Note: This article is the fifth in an ongoing series on Early-Stage Deal Terms. To learn more about navigating term sheets and investment documents, download this free eBook today Understanding Early-Stage Deal Terms or purchase our books at Amazon.com.
In the first article in this deal terms series, we observed that the concepts covered in a typical term sheet can be grouped into four main categories of investor concerns: Deal Economics; Investor Rights/Protection; Governance, Management & Control; and Exits/Liquidity. In the second article in this deal terms series we gave an overview and mapping of all of the key term sheet clauses used by investors to address the concerns in each category. In the third article we dug deeper into the provisions relating to Deal Economics, in the fourth Investor Rights/Protection, and in this article we are going to tackle the Governance, Management and Control category.
Since equity investors have no legal right to be repaid the way a lender does, their only path to repayment is through the success of the company. It is natural for them:
to want to know what’s going on in the company,
to have a say in critical decisions, and
to protect against founder behavior that could be damaging to the company.
There are four principal ways investors implement this: board seats, governance provisions, information rights and founder restrictions.
Investor Board Seats
The investors in a given round will typically negotiate to have a representative join the board either as a full, voting board member, or as an observer with no voting rights. In many cases they will ask for both types of seats. The board seat will typically be combined with governance provisions requiring board or committee approval for a list of important operational activities. These provisions will, in some cases, reserve a veto right for the investor board member on key matters. The investor board seat is usually not term-limited. But, the expectation and custom is that as additional investor directors are added through additional larger rounds of financing, and the board grows unwieldy, that some early investor directors may drop down to being observers, or may roll off the board entirely in the belief that it is best for the company. The right to appoint a board seat is usually part of a section which specifies the structure of the entire board.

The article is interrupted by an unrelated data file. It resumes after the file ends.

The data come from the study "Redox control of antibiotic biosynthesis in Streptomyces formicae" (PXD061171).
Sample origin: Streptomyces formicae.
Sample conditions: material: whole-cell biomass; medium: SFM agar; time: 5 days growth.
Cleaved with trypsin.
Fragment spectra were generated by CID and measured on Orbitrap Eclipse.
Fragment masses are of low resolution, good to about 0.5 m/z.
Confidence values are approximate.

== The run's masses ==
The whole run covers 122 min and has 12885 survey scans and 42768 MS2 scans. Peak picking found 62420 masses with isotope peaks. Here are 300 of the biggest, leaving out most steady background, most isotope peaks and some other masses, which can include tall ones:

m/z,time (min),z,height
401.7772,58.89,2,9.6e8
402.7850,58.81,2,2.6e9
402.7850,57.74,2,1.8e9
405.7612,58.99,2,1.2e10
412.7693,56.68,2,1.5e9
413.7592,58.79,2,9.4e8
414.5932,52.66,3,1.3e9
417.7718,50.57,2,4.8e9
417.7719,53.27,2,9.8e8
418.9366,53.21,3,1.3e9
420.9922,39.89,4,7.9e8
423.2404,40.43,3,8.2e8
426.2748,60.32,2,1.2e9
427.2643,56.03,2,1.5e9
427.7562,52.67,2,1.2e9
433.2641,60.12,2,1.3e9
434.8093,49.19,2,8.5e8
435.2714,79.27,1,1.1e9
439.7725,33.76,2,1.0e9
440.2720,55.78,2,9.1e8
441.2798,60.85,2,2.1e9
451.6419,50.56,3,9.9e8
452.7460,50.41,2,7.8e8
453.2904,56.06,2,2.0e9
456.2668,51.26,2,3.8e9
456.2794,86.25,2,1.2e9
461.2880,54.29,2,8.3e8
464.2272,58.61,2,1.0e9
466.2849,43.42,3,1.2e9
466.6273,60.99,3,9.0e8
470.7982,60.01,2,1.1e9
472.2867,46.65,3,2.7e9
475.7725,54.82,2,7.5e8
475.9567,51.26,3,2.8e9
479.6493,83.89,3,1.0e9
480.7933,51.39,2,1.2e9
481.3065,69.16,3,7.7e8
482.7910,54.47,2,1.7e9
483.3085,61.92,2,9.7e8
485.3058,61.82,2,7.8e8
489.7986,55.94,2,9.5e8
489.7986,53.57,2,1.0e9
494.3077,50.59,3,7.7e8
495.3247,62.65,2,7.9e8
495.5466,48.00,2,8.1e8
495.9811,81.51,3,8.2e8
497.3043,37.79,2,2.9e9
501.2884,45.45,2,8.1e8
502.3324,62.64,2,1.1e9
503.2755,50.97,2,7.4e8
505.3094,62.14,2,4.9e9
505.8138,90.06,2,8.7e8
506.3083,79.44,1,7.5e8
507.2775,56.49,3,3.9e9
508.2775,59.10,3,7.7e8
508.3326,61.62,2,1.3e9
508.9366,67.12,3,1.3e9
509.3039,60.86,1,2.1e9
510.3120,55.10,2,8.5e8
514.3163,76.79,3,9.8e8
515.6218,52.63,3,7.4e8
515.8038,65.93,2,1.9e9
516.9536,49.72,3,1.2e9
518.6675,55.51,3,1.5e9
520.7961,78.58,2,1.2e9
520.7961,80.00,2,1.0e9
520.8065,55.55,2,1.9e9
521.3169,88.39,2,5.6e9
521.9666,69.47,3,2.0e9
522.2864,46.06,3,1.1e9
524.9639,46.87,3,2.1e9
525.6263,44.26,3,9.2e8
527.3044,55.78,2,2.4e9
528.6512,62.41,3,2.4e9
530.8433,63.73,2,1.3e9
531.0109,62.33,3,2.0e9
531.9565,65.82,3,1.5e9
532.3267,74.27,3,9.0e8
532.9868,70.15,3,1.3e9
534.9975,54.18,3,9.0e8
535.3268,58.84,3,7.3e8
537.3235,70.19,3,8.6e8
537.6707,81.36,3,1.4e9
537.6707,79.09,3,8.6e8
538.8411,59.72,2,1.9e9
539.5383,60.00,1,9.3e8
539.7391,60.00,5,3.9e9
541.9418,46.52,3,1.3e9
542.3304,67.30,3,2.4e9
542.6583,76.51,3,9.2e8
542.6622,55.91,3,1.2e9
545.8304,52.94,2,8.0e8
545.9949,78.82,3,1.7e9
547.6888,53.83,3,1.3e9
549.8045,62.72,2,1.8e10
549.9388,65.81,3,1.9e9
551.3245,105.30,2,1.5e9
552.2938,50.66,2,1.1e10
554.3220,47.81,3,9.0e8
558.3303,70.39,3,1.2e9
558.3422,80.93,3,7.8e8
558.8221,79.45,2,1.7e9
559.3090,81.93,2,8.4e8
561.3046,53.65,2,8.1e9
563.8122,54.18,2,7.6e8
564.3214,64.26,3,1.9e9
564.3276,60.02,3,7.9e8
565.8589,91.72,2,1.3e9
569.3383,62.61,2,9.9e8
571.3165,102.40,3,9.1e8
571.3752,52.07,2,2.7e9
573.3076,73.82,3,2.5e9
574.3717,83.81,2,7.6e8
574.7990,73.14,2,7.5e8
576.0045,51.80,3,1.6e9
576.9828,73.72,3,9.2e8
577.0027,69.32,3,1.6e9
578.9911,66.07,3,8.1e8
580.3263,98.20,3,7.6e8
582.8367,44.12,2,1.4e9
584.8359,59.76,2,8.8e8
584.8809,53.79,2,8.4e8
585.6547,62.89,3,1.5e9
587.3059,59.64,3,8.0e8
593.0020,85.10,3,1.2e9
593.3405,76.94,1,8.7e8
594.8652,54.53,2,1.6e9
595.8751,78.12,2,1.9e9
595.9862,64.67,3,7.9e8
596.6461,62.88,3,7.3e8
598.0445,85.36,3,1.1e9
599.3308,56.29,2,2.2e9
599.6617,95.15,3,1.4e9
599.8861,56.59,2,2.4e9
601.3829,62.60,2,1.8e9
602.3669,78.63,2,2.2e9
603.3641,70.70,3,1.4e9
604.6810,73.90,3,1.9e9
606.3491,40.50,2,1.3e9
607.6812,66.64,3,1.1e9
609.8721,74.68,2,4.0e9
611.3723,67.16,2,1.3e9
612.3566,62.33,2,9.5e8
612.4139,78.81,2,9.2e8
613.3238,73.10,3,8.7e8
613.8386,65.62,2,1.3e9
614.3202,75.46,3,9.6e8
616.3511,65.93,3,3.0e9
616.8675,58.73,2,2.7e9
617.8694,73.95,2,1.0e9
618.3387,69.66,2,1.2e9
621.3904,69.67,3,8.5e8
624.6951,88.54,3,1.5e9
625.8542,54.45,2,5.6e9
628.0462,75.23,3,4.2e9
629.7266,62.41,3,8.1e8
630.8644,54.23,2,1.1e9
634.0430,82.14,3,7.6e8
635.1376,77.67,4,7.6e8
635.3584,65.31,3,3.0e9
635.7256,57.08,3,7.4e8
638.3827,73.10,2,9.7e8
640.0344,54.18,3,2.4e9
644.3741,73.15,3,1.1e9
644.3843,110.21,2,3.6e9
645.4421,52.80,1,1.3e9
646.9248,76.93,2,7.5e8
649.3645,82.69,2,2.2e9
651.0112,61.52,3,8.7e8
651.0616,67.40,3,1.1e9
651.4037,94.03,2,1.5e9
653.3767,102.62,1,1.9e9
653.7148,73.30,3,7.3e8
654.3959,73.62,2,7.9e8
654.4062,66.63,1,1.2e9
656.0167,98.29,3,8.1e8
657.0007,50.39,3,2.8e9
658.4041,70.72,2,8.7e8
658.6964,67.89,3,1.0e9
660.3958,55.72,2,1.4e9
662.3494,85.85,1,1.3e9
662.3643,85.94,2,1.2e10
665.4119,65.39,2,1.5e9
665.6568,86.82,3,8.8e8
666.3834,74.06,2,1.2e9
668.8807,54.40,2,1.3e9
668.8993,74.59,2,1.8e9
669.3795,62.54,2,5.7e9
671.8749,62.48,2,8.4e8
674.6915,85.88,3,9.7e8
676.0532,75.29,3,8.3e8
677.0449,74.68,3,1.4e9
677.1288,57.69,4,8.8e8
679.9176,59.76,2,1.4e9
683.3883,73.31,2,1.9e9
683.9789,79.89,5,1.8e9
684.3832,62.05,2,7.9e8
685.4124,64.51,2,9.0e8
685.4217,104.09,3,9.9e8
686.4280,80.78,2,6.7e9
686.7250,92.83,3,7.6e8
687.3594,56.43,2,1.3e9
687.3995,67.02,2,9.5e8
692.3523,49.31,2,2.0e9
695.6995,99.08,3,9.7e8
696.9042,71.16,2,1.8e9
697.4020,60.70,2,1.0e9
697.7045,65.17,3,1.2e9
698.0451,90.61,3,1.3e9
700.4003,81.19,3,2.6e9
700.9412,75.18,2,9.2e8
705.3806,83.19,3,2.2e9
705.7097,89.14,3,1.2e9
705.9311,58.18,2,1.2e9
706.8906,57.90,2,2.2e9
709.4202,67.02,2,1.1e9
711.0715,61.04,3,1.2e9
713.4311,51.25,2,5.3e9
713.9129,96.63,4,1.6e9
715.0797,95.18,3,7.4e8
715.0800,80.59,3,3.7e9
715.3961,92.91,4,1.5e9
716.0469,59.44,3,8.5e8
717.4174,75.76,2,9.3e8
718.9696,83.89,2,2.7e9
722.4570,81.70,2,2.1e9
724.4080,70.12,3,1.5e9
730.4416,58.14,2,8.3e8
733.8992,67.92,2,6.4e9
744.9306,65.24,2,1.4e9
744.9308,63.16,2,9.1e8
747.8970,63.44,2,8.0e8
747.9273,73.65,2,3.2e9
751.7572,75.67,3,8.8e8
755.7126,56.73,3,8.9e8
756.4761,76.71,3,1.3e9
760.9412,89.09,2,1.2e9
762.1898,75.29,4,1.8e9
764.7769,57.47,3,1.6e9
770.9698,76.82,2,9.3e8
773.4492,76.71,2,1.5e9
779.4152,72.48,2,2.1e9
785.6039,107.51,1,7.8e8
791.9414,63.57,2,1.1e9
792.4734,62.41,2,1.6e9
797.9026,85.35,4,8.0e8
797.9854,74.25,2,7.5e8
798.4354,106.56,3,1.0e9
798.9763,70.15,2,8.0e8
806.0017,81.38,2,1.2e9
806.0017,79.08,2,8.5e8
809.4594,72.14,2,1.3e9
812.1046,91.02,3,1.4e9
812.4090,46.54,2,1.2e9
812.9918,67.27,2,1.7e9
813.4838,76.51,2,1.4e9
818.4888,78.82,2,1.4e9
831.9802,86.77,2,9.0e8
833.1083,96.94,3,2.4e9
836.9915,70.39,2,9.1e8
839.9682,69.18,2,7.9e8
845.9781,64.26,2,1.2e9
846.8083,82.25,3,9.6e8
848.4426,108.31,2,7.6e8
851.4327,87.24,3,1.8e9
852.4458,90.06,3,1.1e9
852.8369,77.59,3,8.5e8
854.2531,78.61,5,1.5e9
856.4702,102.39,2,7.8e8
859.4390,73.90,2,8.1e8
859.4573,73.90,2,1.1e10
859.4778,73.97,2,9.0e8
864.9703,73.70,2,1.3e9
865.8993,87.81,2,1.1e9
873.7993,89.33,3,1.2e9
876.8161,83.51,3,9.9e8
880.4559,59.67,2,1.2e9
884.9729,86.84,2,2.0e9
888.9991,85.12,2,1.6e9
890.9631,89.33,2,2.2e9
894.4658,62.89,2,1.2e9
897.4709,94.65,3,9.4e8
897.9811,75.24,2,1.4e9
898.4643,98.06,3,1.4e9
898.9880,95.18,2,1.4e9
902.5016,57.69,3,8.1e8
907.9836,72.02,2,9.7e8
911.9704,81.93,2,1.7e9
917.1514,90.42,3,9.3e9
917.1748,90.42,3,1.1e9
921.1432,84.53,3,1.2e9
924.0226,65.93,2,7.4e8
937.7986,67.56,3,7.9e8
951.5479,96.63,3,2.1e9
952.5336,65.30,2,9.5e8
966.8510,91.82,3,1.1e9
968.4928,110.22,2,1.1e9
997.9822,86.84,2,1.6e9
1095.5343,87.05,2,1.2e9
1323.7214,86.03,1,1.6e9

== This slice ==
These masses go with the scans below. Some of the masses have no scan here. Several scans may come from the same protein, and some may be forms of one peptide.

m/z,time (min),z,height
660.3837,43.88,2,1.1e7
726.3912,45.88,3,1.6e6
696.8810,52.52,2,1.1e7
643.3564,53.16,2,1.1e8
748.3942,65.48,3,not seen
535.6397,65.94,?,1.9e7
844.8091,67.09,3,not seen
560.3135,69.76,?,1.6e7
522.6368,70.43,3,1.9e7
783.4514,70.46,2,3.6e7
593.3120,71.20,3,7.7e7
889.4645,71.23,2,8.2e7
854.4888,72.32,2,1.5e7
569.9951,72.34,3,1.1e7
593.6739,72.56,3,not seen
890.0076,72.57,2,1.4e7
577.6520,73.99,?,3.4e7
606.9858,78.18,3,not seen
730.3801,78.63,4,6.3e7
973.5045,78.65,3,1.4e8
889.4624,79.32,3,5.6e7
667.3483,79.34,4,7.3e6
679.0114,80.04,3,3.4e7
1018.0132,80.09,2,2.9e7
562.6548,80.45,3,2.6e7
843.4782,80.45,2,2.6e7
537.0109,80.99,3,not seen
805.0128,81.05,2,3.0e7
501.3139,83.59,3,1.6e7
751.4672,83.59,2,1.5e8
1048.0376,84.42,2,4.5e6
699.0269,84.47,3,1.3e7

Example Termsheet Board Composition Language:
“The Board of Directors shall initially consist of five directors and one observer:
• the Chief Executive Officer of the Company, initially [__________]
• a co-founder of the company, initially [_________]
• one investor representative nominated by [lead investor] and acceptable to the holders of a majority of the Series Seed Stock (the “Series Seed Director”)
• a second investor representative nominated by the holders of Series Seed and acceptable to [lead investor]
• an independent director nominated by the CEO and acceptable to the Series Seed Director.”
Director approval rights will often cover the annual budget and any expenditures not in the budget, any borrowing, or any leases or material contracts. Stockholder approval rights will typically require a significant percentage of stockholders (or a percentage of stockholders in one class) to approve any amendments to the company’s by-laws or charter in a manner adverse to the interests of preferred stockholders, any increases to the number of authorized shares of preferred stock, the authorization of any stock having equal or better rights, the redemption of any stock or payment of any dividends, or the sale, merger or liquidation of the company.
Paired with these board provisions are information rights, which place a requirement that the company regularly share with investors information on the company’s financial and business condition. Although some CEOs will voluntarily update investors as frequently as once a month, most information rights clauses merely obligate the company to provide quarterly management reports with some financial or management dashboard data and to provide detailed annual financials, within a certain period after closing the fiscal year. With very early stage rounds, these financials are often not required to be audited. Later round investors will typically require audits. Investors also reserve the right to inspect the company’s books and records, though this right is afforded them under the law of most states anyway.